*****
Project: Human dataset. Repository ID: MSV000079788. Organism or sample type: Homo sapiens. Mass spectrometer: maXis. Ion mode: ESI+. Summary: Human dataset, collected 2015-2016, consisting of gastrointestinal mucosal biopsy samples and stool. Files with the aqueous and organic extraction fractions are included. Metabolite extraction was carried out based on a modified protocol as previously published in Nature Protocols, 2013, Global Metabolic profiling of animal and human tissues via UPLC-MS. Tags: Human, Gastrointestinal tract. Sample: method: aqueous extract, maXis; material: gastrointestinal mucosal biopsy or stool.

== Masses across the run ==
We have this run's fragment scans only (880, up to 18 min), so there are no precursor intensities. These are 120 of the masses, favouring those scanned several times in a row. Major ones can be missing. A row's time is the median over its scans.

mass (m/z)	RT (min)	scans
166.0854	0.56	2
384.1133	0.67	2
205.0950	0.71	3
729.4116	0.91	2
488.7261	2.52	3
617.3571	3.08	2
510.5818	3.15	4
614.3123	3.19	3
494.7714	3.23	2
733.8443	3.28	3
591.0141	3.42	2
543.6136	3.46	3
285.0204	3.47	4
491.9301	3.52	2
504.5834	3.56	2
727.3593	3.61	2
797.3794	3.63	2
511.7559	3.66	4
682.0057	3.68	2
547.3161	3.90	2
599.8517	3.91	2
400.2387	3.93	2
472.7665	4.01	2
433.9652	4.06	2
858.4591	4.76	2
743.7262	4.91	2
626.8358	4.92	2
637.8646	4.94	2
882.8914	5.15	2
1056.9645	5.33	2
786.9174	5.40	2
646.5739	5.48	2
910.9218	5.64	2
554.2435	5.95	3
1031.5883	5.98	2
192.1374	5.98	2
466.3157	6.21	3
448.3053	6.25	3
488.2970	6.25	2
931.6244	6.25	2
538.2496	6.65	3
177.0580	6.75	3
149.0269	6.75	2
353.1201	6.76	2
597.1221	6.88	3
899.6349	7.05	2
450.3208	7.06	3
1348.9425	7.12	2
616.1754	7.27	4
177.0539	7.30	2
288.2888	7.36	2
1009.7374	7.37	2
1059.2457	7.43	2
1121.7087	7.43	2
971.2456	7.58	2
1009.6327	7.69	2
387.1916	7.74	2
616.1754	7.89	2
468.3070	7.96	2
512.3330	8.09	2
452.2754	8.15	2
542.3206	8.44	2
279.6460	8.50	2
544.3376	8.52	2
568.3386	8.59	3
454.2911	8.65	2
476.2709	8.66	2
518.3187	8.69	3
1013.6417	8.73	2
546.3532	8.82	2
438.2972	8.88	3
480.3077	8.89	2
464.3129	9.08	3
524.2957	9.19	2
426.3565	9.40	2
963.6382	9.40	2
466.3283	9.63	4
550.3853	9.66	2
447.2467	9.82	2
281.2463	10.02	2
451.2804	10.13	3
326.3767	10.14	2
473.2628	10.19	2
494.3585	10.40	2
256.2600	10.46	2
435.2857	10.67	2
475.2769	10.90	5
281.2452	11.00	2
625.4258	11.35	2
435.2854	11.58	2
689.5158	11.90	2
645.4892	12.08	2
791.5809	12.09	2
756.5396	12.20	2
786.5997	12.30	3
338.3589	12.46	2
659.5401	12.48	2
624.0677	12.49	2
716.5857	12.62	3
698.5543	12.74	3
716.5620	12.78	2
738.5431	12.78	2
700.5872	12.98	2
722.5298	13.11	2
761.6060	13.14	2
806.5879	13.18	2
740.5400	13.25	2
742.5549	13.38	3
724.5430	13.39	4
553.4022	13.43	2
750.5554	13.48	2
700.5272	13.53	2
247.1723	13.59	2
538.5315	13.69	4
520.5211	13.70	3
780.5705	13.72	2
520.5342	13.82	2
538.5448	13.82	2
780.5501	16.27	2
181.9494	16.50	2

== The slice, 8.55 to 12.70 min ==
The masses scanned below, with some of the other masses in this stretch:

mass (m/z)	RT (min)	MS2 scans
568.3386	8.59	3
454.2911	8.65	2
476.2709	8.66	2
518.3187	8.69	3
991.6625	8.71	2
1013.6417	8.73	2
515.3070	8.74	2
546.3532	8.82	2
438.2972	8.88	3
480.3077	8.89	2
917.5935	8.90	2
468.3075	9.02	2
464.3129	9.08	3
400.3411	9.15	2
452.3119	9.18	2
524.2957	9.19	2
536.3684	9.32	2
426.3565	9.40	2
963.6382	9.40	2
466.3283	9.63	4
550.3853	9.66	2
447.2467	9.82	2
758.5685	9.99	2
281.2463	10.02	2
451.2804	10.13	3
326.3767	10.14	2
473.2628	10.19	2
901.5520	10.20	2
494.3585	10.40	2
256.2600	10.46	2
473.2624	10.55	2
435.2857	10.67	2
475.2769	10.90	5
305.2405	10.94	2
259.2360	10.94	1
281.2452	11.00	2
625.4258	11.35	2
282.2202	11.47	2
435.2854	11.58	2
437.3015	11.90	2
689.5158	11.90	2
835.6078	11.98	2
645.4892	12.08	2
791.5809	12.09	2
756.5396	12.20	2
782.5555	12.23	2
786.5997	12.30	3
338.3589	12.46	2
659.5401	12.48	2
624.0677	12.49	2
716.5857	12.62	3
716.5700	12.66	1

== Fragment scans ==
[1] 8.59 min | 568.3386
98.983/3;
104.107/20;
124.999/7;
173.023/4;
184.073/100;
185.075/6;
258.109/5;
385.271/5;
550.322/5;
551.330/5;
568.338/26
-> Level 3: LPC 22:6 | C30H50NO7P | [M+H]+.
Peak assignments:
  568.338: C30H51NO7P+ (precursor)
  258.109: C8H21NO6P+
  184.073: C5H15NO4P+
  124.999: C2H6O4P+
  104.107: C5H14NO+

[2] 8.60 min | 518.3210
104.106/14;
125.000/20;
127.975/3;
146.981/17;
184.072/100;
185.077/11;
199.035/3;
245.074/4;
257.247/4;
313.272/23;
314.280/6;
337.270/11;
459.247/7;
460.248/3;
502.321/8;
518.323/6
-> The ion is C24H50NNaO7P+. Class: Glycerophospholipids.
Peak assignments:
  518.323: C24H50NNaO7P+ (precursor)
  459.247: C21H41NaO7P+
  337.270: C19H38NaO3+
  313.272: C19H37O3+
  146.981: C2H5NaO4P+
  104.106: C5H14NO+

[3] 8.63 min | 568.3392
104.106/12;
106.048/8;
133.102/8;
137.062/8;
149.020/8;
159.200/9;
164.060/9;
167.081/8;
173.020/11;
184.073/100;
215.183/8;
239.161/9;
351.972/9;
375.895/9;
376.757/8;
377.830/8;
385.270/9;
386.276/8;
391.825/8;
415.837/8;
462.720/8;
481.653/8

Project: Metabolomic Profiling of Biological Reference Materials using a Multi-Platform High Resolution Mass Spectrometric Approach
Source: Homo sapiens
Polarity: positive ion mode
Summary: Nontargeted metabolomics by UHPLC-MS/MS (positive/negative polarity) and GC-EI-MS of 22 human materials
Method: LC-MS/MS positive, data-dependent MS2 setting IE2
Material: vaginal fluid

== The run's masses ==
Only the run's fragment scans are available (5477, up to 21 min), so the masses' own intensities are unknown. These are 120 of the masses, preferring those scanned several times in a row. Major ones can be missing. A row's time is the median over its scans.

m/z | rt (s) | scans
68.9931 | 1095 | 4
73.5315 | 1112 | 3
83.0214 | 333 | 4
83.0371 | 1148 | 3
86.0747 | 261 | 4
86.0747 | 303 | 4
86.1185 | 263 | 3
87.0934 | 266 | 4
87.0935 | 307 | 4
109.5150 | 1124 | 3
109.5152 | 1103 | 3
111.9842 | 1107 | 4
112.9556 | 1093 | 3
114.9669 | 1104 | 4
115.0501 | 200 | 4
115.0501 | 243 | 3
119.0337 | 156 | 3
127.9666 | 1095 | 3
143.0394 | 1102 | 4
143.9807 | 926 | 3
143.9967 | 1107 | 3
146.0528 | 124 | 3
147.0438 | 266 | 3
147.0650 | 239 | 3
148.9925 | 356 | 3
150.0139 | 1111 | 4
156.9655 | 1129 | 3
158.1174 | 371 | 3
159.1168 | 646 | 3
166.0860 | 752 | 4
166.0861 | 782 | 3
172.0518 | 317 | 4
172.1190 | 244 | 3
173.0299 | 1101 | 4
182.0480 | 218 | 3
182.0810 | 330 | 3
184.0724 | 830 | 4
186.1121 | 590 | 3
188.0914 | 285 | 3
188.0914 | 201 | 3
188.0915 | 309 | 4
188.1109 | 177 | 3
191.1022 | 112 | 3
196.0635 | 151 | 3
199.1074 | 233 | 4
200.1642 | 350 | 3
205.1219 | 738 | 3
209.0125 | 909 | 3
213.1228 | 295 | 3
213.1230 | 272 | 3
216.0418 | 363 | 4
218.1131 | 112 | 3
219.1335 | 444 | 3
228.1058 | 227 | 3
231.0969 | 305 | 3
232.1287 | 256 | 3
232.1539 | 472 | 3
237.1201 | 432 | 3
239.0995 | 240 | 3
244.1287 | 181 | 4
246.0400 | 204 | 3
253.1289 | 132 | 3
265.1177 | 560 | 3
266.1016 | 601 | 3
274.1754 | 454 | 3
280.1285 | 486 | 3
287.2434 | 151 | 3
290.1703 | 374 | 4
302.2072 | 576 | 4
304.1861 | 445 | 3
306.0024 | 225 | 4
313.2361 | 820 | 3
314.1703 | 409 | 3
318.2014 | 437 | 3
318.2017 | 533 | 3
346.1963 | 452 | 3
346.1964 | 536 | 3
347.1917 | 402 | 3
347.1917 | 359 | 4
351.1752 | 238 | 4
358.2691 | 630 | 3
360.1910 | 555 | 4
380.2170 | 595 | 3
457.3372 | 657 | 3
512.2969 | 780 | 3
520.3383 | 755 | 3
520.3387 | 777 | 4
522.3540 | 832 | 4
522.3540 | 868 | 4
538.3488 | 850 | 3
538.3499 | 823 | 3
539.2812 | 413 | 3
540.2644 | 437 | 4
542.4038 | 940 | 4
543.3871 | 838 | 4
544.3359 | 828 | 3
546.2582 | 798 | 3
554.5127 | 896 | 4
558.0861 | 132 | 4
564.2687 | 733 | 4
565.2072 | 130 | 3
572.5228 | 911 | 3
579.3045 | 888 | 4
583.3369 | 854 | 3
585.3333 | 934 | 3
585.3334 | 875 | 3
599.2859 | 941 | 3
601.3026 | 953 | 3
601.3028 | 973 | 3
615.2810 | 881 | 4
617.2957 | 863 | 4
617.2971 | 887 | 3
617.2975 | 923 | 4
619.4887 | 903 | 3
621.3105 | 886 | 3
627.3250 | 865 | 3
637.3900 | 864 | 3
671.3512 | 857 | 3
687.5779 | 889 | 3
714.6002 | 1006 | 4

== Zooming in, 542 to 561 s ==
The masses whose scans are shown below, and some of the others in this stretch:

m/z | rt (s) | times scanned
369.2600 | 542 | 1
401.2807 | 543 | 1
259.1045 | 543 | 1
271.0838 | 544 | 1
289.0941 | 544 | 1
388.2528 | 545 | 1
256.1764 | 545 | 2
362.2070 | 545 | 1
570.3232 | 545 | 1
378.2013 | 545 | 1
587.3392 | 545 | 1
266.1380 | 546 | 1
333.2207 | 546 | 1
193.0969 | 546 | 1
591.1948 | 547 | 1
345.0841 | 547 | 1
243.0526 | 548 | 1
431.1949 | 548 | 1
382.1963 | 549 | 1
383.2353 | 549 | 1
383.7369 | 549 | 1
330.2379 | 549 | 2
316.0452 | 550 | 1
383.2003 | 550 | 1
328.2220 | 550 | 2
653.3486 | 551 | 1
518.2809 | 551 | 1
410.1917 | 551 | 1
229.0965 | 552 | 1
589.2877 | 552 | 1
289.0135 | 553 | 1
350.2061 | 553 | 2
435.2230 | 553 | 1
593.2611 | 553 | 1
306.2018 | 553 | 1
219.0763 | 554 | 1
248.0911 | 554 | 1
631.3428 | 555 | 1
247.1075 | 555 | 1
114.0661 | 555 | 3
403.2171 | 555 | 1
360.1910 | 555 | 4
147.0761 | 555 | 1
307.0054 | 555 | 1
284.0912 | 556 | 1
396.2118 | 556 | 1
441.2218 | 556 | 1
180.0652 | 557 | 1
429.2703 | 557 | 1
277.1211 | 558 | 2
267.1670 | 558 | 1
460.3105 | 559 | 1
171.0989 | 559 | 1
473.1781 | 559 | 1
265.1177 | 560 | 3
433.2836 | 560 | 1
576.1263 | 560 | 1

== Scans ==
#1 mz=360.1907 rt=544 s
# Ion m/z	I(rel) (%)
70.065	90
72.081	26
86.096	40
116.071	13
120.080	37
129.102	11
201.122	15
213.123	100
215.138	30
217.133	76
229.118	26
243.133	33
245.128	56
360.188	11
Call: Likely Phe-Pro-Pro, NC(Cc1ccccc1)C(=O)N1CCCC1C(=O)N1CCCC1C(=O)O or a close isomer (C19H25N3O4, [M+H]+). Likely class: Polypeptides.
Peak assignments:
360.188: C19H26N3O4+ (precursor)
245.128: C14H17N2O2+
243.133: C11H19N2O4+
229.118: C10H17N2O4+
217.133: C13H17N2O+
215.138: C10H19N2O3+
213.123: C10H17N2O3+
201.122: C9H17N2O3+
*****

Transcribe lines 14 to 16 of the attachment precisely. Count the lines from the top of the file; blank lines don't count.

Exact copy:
733.8443	3.28	3
591.0141	3.42	2
543.6136	3.46	3